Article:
BOGAEV: You wrote a farce a few years ago called "Face Value."

HWANG: Right.

BOGAEV: And it was inspired by the controversy over the Broadway musical "Miss Saigon" and the casting of a white actor in the role of a Eurasian.

HWANG: Mm-hmm.

BOGAEV: I'm curious whether for you in your plays it was always a policy to cast a Chinese-American actor to play the role of a Chinese character.

BOGAEV: It's -- I've -- I have always had a policy, but that's not actually exactly the policy. The policy for me is to cast Asians as Asians. In other words, if I have a Chinese-American character, it doesn't matter to me if the actor is, you know, of Korean descent or of Japanese descent or whatever.

And I sort of make the analogy between white actors. That is, if you're casting -- if you're doing "Sophie's Choice," you can cast Meryl Streep in that role and she doesn't have to Eastern European. And similarly, I feel that that situation should apply to Asian actors as well.

Now I mean ideally, it seems to me that anybody should be able to play anything. And -- but it -- this feels -- this has always felt to me like -- sort of like the question of affirmative action, which is that, you know, ideally one -- there shouldn't be any laws that have to do with race and we should be able to live in a completely color blind society. But I don't think we're there yet in the case of affirmative action or in the case of this -- of casting.

BOGAEV: Now, writing about non-Asian topics for the theater, do you feel that you're taking a risk? Or that your critics look at it in terms of: "here is our self-appointed Asian-American theater authority tackling a non-Asian topic."

HWANG: Well, you know at this point in my life I'm just so grateful to have an idea for a play. I can't really censor myself and say, well, this is an Asian one or this is a non-Asian one. I've just got to go write it.

And yeah, I mean, there are -- perhaps there are critics in certain circumstances that might say well this -- you know, David Hwang is the official Asian-American playwright, and therefore he should only do this Asian-American stuff.

But frankly, I have not found that to be the case. I mean, certainly most of the plays that I've done have had some sort of Asian content to them. On the occasions when I haven't -- the pieces I've done with Philip Glass (ph) for instance -- you know, if critics have had problems with the work one way or another, I don't think anyone has mentioned that it's because I was kind of ethnically incorrect for the job.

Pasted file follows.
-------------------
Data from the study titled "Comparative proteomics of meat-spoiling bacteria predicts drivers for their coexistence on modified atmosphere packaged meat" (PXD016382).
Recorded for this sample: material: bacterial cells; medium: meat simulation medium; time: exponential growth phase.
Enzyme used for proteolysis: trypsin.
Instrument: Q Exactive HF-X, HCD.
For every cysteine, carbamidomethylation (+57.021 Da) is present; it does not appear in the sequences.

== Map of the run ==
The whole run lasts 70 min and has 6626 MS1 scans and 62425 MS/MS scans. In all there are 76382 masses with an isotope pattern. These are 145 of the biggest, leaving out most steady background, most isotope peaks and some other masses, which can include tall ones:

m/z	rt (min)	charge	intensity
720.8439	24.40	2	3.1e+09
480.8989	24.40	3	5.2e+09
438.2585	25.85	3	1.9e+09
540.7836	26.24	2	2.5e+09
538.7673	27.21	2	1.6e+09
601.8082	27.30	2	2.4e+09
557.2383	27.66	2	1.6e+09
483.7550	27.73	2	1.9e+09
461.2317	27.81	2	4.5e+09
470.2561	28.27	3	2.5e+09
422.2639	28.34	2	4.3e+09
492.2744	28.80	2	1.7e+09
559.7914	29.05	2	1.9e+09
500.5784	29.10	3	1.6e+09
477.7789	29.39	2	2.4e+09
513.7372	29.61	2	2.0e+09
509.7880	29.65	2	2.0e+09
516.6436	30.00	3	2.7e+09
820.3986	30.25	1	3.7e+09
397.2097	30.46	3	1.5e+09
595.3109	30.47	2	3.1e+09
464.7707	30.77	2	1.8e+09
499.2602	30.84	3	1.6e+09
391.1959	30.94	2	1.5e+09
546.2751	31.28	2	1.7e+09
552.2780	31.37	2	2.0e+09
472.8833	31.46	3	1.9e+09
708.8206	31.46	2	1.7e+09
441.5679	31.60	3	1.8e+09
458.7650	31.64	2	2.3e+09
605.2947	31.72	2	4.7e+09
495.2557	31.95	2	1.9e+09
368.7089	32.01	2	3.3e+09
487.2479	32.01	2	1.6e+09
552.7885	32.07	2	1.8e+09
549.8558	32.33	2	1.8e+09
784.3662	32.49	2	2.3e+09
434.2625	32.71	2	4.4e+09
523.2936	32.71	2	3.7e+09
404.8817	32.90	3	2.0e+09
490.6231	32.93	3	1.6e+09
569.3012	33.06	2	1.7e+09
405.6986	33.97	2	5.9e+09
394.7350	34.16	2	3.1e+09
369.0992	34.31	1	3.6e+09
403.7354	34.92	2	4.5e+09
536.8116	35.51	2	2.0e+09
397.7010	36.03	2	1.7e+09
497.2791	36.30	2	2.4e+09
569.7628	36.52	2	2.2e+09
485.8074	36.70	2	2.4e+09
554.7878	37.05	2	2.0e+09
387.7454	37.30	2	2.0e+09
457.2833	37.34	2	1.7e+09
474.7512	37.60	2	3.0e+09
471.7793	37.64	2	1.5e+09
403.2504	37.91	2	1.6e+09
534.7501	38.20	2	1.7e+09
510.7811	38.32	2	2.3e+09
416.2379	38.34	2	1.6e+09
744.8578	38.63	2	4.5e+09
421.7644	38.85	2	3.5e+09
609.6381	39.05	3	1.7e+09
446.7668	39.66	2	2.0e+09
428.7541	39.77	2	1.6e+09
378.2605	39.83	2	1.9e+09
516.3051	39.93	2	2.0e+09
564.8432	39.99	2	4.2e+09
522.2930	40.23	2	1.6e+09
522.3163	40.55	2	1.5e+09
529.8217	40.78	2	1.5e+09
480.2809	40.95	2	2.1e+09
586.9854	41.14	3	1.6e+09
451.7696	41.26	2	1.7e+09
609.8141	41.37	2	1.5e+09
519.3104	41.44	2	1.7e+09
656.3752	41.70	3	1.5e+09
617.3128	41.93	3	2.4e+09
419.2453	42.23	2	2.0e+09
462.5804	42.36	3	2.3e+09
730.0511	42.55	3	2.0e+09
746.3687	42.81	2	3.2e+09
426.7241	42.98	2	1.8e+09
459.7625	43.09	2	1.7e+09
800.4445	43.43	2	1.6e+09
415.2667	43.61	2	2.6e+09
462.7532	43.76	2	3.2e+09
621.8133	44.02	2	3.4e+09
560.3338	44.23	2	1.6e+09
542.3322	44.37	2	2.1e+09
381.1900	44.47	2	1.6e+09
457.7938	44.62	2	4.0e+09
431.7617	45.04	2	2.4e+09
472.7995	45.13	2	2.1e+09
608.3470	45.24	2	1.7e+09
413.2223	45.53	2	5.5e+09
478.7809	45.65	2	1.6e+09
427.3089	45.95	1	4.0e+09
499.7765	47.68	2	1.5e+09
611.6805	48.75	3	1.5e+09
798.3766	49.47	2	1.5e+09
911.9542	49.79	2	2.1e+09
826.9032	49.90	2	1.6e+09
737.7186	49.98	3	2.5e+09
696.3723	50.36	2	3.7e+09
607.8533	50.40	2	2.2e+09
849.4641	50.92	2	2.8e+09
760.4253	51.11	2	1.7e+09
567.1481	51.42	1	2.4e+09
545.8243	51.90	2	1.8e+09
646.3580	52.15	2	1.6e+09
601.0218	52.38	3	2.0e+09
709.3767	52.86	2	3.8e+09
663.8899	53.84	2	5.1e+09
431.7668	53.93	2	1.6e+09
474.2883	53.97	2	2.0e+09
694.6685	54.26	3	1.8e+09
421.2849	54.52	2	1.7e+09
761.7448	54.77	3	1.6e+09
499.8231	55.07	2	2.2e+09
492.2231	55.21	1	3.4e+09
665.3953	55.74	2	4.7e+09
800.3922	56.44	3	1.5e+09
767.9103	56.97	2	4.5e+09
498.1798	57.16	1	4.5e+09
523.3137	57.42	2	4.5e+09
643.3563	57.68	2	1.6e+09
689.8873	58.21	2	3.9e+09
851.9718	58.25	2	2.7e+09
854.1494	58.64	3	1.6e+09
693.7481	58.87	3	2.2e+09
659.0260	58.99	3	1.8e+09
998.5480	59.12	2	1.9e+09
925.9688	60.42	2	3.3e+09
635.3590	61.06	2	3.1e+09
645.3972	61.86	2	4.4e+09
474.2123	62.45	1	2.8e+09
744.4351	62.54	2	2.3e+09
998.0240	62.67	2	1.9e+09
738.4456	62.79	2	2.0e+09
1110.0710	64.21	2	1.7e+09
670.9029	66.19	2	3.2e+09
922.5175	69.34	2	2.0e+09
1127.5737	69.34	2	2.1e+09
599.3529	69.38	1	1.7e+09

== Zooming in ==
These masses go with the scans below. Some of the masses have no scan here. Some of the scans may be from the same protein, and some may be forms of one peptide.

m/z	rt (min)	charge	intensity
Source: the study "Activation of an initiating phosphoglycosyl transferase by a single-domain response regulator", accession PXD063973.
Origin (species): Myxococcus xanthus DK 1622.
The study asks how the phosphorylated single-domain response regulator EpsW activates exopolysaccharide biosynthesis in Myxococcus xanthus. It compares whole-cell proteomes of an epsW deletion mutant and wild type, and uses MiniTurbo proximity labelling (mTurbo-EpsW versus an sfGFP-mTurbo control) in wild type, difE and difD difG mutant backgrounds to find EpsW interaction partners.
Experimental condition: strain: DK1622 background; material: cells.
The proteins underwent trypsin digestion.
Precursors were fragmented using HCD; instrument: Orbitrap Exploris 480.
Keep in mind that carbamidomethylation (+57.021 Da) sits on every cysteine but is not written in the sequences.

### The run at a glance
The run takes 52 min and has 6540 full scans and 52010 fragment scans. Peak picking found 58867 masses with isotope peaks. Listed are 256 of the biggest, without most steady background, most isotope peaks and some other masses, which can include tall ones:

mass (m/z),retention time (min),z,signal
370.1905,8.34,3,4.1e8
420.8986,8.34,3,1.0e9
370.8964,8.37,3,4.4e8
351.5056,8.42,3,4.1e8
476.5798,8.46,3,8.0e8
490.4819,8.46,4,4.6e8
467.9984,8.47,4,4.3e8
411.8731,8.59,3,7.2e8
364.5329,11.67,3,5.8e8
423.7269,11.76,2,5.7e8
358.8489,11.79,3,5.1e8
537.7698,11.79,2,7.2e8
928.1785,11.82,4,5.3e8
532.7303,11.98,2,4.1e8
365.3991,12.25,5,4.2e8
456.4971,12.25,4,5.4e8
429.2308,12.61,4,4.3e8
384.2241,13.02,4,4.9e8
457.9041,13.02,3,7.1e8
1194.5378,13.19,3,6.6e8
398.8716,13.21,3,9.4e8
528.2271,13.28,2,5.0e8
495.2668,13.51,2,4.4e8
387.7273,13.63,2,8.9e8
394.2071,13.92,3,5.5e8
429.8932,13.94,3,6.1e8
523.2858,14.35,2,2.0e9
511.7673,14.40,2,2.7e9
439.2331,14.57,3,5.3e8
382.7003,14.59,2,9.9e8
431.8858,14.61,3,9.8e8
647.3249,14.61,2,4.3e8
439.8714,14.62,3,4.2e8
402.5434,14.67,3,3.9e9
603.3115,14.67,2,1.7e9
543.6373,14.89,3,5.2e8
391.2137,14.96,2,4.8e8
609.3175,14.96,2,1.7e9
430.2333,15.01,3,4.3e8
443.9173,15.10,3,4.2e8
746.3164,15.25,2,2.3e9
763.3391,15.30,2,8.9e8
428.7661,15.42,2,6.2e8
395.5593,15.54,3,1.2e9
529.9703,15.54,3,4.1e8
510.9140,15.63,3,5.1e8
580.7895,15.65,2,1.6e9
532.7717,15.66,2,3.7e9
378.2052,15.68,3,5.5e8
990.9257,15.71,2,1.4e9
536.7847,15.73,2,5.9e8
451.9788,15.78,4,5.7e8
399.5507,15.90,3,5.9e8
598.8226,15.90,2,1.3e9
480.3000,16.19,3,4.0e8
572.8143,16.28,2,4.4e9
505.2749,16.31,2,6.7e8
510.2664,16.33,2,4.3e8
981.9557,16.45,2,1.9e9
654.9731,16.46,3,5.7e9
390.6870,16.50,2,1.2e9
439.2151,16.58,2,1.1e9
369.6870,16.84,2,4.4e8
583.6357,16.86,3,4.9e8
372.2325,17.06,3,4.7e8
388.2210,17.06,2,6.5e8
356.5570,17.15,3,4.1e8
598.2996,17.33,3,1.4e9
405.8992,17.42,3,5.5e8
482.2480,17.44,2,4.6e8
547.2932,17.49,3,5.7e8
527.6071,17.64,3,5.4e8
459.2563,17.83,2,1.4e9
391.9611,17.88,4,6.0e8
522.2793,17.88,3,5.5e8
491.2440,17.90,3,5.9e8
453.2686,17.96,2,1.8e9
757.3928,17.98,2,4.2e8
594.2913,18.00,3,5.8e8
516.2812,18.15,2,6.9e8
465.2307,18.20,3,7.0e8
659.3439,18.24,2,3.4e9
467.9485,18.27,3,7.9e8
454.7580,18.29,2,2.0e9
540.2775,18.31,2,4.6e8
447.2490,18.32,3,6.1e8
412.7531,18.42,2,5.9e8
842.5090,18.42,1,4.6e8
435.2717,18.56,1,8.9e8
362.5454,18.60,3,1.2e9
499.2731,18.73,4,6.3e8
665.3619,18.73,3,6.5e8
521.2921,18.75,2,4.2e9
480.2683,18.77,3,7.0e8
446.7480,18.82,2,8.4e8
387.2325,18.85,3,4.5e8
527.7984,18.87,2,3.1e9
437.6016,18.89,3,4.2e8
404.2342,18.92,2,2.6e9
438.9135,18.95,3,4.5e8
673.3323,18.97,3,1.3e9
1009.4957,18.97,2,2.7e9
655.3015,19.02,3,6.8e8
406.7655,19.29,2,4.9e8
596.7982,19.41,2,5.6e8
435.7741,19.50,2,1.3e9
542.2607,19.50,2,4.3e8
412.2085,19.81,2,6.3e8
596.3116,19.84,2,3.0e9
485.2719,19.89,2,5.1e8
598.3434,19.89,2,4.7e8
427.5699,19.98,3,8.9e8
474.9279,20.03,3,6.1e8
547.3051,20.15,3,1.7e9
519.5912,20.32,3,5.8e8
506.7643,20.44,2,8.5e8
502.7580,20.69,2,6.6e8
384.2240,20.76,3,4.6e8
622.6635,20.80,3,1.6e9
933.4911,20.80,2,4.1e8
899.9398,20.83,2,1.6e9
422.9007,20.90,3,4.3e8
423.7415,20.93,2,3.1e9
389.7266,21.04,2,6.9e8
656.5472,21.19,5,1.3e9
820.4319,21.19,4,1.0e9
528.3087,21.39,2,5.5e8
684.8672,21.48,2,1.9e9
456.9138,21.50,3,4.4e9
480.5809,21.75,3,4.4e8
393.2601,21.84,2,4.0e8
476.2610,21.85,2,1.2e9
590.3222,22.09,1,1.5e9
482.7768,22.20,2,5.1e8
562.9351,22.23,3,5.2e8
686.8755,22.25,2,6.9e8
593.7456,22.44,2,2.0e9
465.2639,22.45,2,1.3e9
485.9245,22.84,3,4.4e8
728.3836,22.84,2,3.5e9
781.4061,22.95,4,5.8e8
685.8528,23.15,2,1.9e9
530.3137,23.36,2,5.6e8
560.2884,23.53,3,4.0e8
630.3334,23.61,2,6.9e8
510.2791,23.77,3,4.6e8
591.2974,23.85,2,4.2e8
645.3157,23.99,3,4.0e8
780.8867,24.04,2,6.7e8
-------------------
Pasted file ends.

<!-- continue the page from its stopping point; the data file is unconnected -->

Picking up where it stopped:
And there's an interesting I think that is happening in terms of Asian artists, writers, directors, producers -- people behind the camera or behind the scenes, which is that, I mean if you look at the film industry for instance, a lot of Asian directors now are not being considered so much in terms of their ethnicity. They're almost being treated the way that European directors were treated a generation ago.

If you -- for instance, the idea of Ang Lee (ph) doing "Sense and Sensibility" or Wayne Lang (ph) doing "Smoke" or John Woo doing "Face-Off" -- these actors -- or these directors are not typecast in terms of their ethnicity.

And I find it -- I think that's a good thing and I mean I certainly make most of my living as a screenwriter and I find I'm able to get jobs, as it were, which do not have anything to do with my ethnicity. So -- so that's good in a sense.

But I also contrast that with the way that many African-American directors still tend to get slotted into black projects. And I think the disparity is kind of interesting, and it makes me sort of wonder why. And the only thing that I've sort of been able to come up with is that Asians -- that part of our stereotype -- of the baggage of stereotypes that we carry is this notion of kind of being very artistic and being very, you know, aesthetic.

And therefore, perhaps under that mindset, Asians have been given more liberty to be kind of honorary whites in that situation than as many African-American directors have.

BOGAEV: I want to thank you so much for talking with us today. It was a pleasure.

HWANG: Thank you.

BOGAEV: David Henry Hwang's new play Golden Child opens on Broadway next month.

Coming up, we celebrate the 25th anniversary of an acclaimed film.

I'm Barbara Bogaev and this is FRESH AIR.

Dateline: Barbara Bogaev, Philadelphia
Guest: David Henry Hwang
High: Playwright David Henry Hwang. He received numerous awards for his Broadway debut "M. Butterfly." His newest production "Golden Child" about the struggle between tradition and change in a family in 1918 China, opens on Broadway in April. It received a 1997 Obie Award.
Spec: Theater; Asia; China; M. Butterfly; Golden Child
Please note, this is not the final feed of record
Copy: Content and programming copyright 1998 WHYY, Inc. All rights reserved. Transcribed by FDCH, Inc. under license from WHYY, Inc. Formatting copyright 1998 FDCH, Inc. All rights reserved. No quotes from the materials contained herein may be used in any media without attribution to WHYY, Inc. This transcript may not be reproduced in whole or in part without prior written permission.
End-Story: Golden Child
Show: FRESH AIR
Date: MARCH 23, 1998
Time: 12:00
Tran: 032304NP.217
Type: FEATURE
Head: Mean Streets Anniversary
Sect: News; Domestic
Time: 12:55

THIS IS A RUSH TRANSCRIPT. THIS COPY MAY NOT
BE IN ITS FINAL FORM AND MAY BE UPDATED.

BARBARA BOGAEV, HOST: Tonight is of course the night we see how many Academy Awards "Titanic" sails away with. But there's another movie event we'd like to note. This year marks the 25th anniversary of Martin Scorsese's "Mean Streets" -- the 1973 film set in New York's Little Italy about a bunch of neighborhood hustlers, loan sharks, and low-level mafiosi.